True Lies

Movie review by
Will Wade, Common Sense Media
True Lies Movie Poster Image
Exciting mix of thrills, comedy; older teens and up.
  • R
  • 1994
  • 141 minutes
Popular with kids

Parents say

age 13+
Based on 4 reviews

Kids say

age 14+
Based on 12 reviews

A lot or a little?

The parents' guide to what's in this movie.

Positive Messages

Honesty is the best policy in this film about a married couple that is hiding big secrets from each other. Their relationship is much improved once they both end their charades and tell each other the truth.

Positive Role Models & Representations

The main characters are a husband and wife who both have much to hide from each other; she is involved in a flirtatious near-affair and ends up pretending to be a secret agent, while he actually is a real spy who has convinced his family that he’s a dull computer salesman.

Violence

Lots of action, including explosions, car chases, shootouts, fistfights and even a nuclear explosion. Though there’s little blood or gore, the hand-to-hand sequences can be intense -- the muscular hero dispatches several villains by snapping their necks.

Sex

A bored housewife, pretending to be a secret agent who is pretending to be a hooker, performs a sexy striptease in her underwear. Some characters discuss gender relations in highly sexist terms.

Language

Lots of swearing. Everything from “f--k,” “s--t” and “a--hole” to “d--k,” “bitch” and “p---y.”

Consumerism

A few references to well-known musicians. Car logos are often visible, including a classic Corvette that plays an important role in the plot.

Drinking, Drugs & Smoking

Some social drinking and smoking. A pack of cigarettes plays a key role in the story. One character is captured by terrorists and given a truth serum.

What parents need to know

Parents need to know that this entertaining thriller combines an action blockbuster (that means lots of big explosions) and a screwball comedy about a married couple who are both hiding big secrets. The wife is contemplating an affair and ends up being pressured to pretend she’s a secret agent, while the husband is the real deal, a suave superspy who has convinced his family that he’s actually a boring computer salesman. Not only does it deliver plenty of excitement, it also has some astute things to say about honesty and ennui in marriage. The wife performs a risqué striptease in her underwear, and there’s a good deal of swearing. Also expect plenty of violence, including gunfights, car chases, some graphic hand-to-hand combat, and even a nuclear explosion.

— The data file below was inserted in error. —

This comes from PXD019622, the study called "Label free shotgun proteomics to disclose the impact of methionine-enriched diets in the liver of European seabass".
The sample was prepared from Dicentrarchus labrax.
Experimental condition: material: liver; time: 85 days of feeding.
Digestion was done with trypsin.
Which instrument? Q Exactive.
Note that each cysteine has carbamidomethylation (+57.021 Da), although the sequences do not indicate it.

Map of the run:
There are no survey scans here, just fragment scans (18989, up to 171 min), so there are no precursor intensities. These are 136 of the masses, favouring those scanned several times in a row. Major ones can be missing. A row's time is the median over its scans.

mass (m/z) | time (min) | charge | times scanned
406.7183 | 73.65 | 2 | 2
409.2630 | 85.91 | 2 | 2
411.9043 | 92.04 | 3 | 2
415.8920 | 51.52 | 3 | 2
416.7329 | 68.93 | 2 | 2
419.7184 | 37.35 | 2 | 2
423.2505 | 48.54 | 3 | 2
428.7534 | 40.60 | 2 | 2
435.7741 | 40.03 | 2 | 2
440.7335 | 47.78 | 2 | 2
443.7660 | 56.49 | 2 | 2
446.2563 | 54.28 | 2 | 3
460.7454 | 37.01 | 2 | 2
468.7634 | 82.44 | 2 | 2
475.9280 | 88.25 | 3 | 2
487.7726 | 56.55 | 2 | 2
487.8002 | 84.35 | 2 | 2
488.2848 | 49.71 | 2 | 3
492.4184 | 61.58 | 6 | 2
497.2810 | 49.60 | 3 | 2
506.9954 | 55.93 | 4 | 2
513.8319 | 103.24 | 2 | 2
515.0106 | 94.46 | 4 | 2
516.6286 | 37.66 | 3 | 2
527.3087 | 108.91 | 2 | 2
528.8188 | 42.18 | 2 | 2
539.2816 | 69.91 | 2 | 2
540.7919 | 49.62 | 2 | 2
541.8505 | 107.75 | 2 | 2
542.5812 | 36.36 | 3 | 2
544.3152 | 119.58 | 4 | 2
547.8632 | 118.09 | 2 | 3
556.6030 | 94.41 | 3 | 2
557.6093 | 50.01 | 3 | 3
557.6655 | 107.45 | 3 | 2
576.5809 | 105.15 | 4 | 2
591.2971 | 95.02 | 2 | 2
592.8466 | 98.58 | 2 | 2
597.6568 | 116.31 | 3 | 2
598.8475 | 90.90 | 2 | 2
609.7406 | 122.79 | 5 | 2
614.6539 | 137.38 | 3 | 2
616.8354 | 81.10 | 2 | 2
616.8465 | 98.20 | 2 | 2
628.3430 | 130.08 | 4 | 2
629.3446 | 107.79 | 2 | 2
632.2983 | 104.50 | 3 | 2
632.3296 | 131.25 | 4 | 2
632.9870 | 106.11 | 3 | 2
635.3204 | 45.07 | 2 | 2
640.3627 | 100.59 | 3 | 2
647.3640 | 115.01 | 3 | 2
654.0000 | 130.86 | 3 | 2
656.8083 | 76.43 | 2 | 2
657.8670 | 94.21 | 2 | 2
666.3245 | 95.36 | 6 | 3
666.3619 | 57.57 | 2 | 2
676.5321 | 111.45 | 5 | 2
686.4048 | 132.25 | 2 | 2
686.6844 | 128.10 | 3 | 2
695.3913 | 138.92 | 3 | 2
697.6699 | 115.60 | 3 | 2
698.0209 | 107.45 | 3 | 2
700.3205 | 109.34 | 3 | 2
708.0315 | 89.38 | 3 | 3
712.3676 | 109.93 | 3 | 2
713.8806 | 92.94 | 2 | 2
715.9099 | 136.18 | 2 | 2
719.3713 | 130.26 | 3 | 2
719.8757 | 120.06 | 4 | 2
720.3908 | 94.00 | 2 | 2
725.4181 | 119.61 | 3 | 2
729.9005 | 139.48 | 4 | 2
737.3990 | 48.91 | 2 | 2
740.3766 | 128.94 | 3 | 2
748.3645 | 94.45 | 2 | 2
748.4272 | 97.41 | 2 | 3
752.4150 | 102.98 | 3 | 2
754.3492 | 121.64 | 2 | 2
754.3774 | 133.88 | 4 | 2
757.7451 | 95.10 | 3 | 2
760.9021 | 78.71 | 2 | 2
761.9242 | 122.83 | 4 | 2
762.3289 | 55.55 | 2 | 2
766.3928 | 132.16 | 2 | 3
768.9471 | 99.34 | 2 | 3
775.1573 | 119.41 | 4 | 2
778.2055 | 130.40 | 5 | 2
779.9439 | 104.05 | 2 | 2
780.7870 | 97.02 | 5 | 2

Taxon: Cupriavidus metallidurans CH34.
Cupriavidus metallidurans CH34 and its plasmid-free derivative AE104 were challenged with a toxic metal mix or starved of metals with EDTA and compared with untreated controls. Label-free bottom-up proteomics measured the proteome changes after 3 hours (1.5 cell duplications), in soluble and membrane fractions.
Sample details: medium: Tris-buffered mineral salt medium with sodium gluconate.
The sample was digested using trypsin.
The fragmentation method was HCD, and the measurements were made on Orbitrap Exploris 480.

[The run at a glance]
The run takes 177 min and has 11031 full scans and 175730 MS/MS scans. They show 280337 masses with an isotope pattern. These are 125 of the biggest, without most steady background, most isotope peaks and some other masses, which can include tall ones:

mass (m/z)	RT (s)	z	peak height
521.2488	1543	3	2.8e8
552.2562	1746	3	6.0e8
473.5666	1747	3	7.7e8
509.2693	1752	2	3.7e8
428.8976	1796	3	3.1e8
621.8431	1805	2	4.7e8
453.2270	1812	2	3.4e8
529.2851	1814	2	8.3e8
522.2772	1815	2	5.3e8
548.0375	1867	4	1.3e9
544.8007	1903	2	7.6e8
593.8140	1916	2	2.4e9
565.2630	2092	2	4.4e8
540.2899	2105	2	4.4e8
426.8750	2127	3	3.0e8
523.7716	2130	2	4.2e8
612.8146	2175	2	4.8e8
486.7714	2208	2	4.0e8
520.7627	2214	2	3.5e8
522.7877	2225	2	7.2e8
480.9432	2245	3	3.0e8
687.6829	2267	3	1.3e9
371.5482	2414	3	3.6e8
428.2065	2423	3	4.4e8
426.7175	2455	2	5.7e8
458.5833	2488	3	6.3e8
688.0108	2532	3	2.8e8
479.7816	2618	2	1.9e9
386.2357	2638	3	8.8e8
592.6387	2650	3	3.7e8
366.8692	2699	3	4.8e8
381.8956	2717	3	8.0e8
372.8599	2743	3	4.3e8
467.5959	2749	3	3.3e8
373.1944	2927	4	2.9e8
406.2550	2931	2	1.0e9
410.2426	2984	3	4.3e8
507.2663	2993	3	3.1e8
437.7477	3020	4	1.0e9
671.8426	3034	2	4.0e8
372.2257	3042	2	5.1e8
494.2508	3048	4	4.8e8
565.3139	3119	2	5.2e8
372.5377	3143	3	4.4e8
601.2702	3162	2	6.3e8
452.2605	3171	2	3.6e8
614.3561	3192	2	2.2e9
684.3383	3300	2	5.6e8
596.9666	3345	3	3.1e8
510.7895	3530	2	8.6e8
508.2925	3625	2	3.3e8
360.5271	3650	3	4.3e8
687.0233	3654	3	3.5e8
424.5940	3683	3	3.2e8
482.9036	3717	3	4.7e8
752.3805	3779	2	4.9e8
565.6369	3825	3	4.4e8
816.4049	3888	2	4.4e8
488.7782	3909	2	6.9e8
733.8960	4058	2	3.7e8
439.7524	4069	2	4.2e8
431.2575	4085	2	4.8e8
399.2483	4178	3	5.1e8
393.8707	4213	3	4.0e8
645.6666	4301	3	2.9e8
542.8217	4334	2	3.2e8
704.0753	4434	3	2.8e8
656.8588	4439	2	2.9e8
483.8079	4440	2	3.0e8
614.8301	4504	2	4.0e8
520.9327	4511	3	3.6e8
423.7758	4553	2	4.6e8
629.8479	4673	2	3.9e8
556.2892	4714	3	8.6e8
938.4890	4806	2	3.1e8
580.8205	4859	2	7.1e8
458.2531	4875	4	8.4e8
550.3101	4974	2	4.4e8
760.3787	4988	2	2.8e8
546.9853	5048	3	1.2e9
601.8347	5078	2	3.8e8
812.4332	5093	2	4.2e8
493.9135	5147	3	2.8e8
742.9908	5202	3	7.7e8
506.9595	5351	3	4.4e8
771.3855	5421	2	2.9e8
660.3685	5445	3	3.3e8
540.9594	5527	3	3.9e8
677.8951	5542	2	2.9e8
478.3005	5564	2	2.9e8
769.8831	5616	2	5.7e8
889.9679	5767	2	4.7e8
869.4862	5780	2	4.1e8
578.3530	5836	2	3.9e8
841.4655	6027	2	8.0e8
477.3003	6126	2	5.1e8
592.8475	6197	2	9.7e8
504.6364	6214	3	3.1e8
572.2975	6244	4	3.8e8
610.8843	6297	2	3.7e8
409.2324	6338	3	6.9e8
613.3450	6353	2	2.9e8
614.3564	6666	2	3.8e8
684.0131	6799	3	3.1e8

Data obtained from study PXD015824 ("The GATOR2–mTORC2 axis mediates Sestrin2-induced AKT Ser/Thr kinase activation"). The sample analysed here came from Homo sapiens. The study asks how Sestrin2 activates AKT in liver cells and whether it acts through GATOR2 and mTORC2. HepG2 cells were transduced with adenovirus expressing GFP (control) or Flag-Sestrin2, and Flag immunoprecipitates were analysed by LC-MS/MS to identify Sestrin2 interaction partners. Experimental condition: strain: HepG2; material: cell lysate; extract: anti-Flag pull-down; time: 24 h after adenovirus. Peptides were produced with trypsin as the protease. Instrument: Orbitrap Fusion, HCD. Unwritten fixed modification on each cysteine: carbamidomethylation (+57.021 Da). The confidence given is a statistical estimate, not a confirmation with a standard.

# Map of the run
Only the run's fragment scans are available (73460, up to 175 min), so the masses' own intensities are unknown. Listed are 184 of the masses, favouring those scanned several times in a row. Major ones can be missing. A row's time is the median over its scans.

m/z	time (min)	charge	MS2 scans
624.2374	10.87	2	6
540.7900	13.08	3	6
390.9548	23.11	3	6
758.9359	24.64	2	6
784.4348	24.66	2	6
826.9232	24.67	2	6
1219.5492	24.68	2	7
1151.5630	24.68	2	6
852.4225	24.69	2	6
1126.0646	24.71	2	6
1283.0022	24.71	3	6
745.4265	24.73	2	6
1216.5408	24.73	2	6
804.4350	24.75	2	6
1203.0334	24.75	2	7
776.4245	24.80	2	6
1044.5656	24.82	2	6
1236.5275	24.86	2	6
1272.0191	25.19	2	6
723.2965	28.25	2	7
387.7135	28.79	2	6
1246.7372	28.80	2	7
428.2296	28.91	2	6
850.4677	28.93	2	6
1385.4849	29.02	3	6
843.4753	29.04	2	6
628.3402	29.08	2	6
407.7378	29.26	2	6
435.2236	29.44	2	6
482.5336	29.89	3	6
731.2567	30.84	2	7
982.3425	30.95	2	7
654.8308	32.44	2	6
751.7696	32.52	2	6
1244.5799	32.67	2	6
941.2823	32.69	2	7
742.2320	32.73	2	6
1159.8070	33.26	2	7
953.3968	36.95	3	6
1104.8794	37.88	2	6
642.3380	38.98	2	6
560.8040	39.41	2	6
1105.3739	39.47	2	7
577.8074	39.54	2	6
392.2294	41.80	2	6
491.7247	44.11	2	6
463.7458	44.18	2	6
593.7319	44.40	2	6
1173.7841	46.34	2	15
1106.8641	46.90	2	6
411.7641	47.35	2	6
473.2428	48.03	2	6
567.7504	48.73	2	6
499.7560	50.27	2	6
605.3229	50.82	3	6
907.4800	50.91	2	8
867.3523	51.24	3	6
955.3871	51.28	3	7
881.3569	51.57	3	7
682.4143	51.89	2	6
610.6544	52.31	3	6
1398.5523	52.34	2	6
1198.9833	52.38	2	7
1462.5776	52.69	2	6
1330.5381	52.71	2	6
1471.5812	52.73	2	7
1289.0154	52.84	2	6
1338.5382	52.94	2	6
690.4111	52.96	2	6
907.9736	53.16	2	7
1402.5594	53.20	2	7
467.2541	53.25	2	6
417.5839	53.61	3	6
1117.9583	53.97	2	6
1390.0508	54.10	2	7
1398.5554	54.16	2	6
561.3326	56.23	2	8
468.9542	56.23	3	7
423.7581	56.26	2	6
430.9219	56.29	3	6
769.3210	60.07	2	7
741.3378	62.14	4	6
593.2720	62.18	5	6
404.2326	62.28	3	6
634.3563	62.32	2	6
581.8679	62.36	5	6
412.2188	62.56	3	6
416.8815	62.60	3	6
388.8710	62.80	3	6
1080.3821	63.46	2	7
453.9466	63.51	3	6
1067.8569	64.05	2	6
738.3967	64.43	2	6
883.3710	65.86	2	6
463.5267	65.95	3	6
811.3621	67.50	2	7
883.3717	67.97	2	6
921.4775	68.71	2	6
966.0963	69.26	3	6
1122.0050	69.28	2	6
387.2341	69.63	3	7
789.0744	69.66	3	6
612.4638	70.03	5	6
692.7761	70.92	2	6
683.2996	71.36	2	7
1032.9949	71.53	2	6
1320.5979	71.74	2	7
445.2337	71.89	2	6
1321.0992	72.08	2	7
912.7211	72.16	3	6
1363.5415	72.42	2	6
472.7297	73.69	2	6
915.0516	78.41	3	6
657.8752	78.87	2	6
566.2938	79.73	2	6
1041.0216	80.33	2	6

User Reviews

  • Parents say
  • Kids say
Adult Written by4Spice June 14, 2010

classic movie

watch this movie its worth it lots of action 13 and over for violence and sex
Parent of a 15 and 17 year old Written byJohn Lang August 8, 2014

More violence than I would have preferred

This is a fun movie with great acting, but it is more violent that I remembered from watching it a long time ago.
Teen, 16 years old Written bylizzie3276 September 5, 2010
GREAT MOVIE!! It gets a little violent and some sex. A lot of language
Kid, 12 years old February 13, 2010

What's the story?

Harry Tasker (Arnold Schwarzenegger) is a dull-as-dishwater computer salesman, or so he wants his wife to believe. In truth, he’s a superspy for the ultra-clandestine Omega Sector, grappling with terrorists by day and then trying to get home in time for family dinner. Problem is, his wife Helen (Jamie Lee Curtis) is so bored with their marriage that she’s contemplating an affair. When Harry finds out, he turns his spy skills to tracking down Helen’s would-be suitor (Bill Paxton, hilarious as a slimy lothario), inadvertently dragging her into his world of covert meetings and international conspiracies.

Is it any good?

TRUE LIES effectively combines a thriller with a domestic comedy, and that’s a tough feat to pull off. The conspiracy plot, about Arab extremists and stolen nuclear warheads, is not especially complex, but it provides a jumping-off point for several exciting chase scenes, shootouts, and major explosions. The more interesting story follows the Taskers, as Harry and Helen learn to share their secrets with each other. Tom Arnold is also entertaining as Harry’s partner, a bitter divorcee with a profane mouth. Schwarzenegger is best-known for his action chops, and rightly so, but he’s underappreciated for his comic skills, and this film lets him show off both skills. And Curtis more than holds her own as a mousy clerk who learns to roar -- and wield automatic weapons. Director James Cameron creates a thrilling story about love, marriage, and honesty, wrapped inside a thrill-a-minute action film. That said, parents may appreciate the messages more than their teens.

Talk to your kids about ...

  • Families can talk about honesty. The main characters lie to each other throughout most of the film. How does their relationship change once they start telling the truth? Do you think it’s plausible for a secret agent to hide his dangerous activities from his family?

  • How does the film portray terrorists? Made in 1994, after the first Gulf War, but before Sept. 11, the villains are Arab extremists, though it doesn’t identify where they come from or touch on religion. Do you think the media’s views about Middle Eastern militants have changed since then?

  • Is it acceptable today to demonize people from the Middle East? World War II-era films often made Nazis the go-to bad-guys -- can you think of other groups that have served that role?

Movie details

For kids who love thrillers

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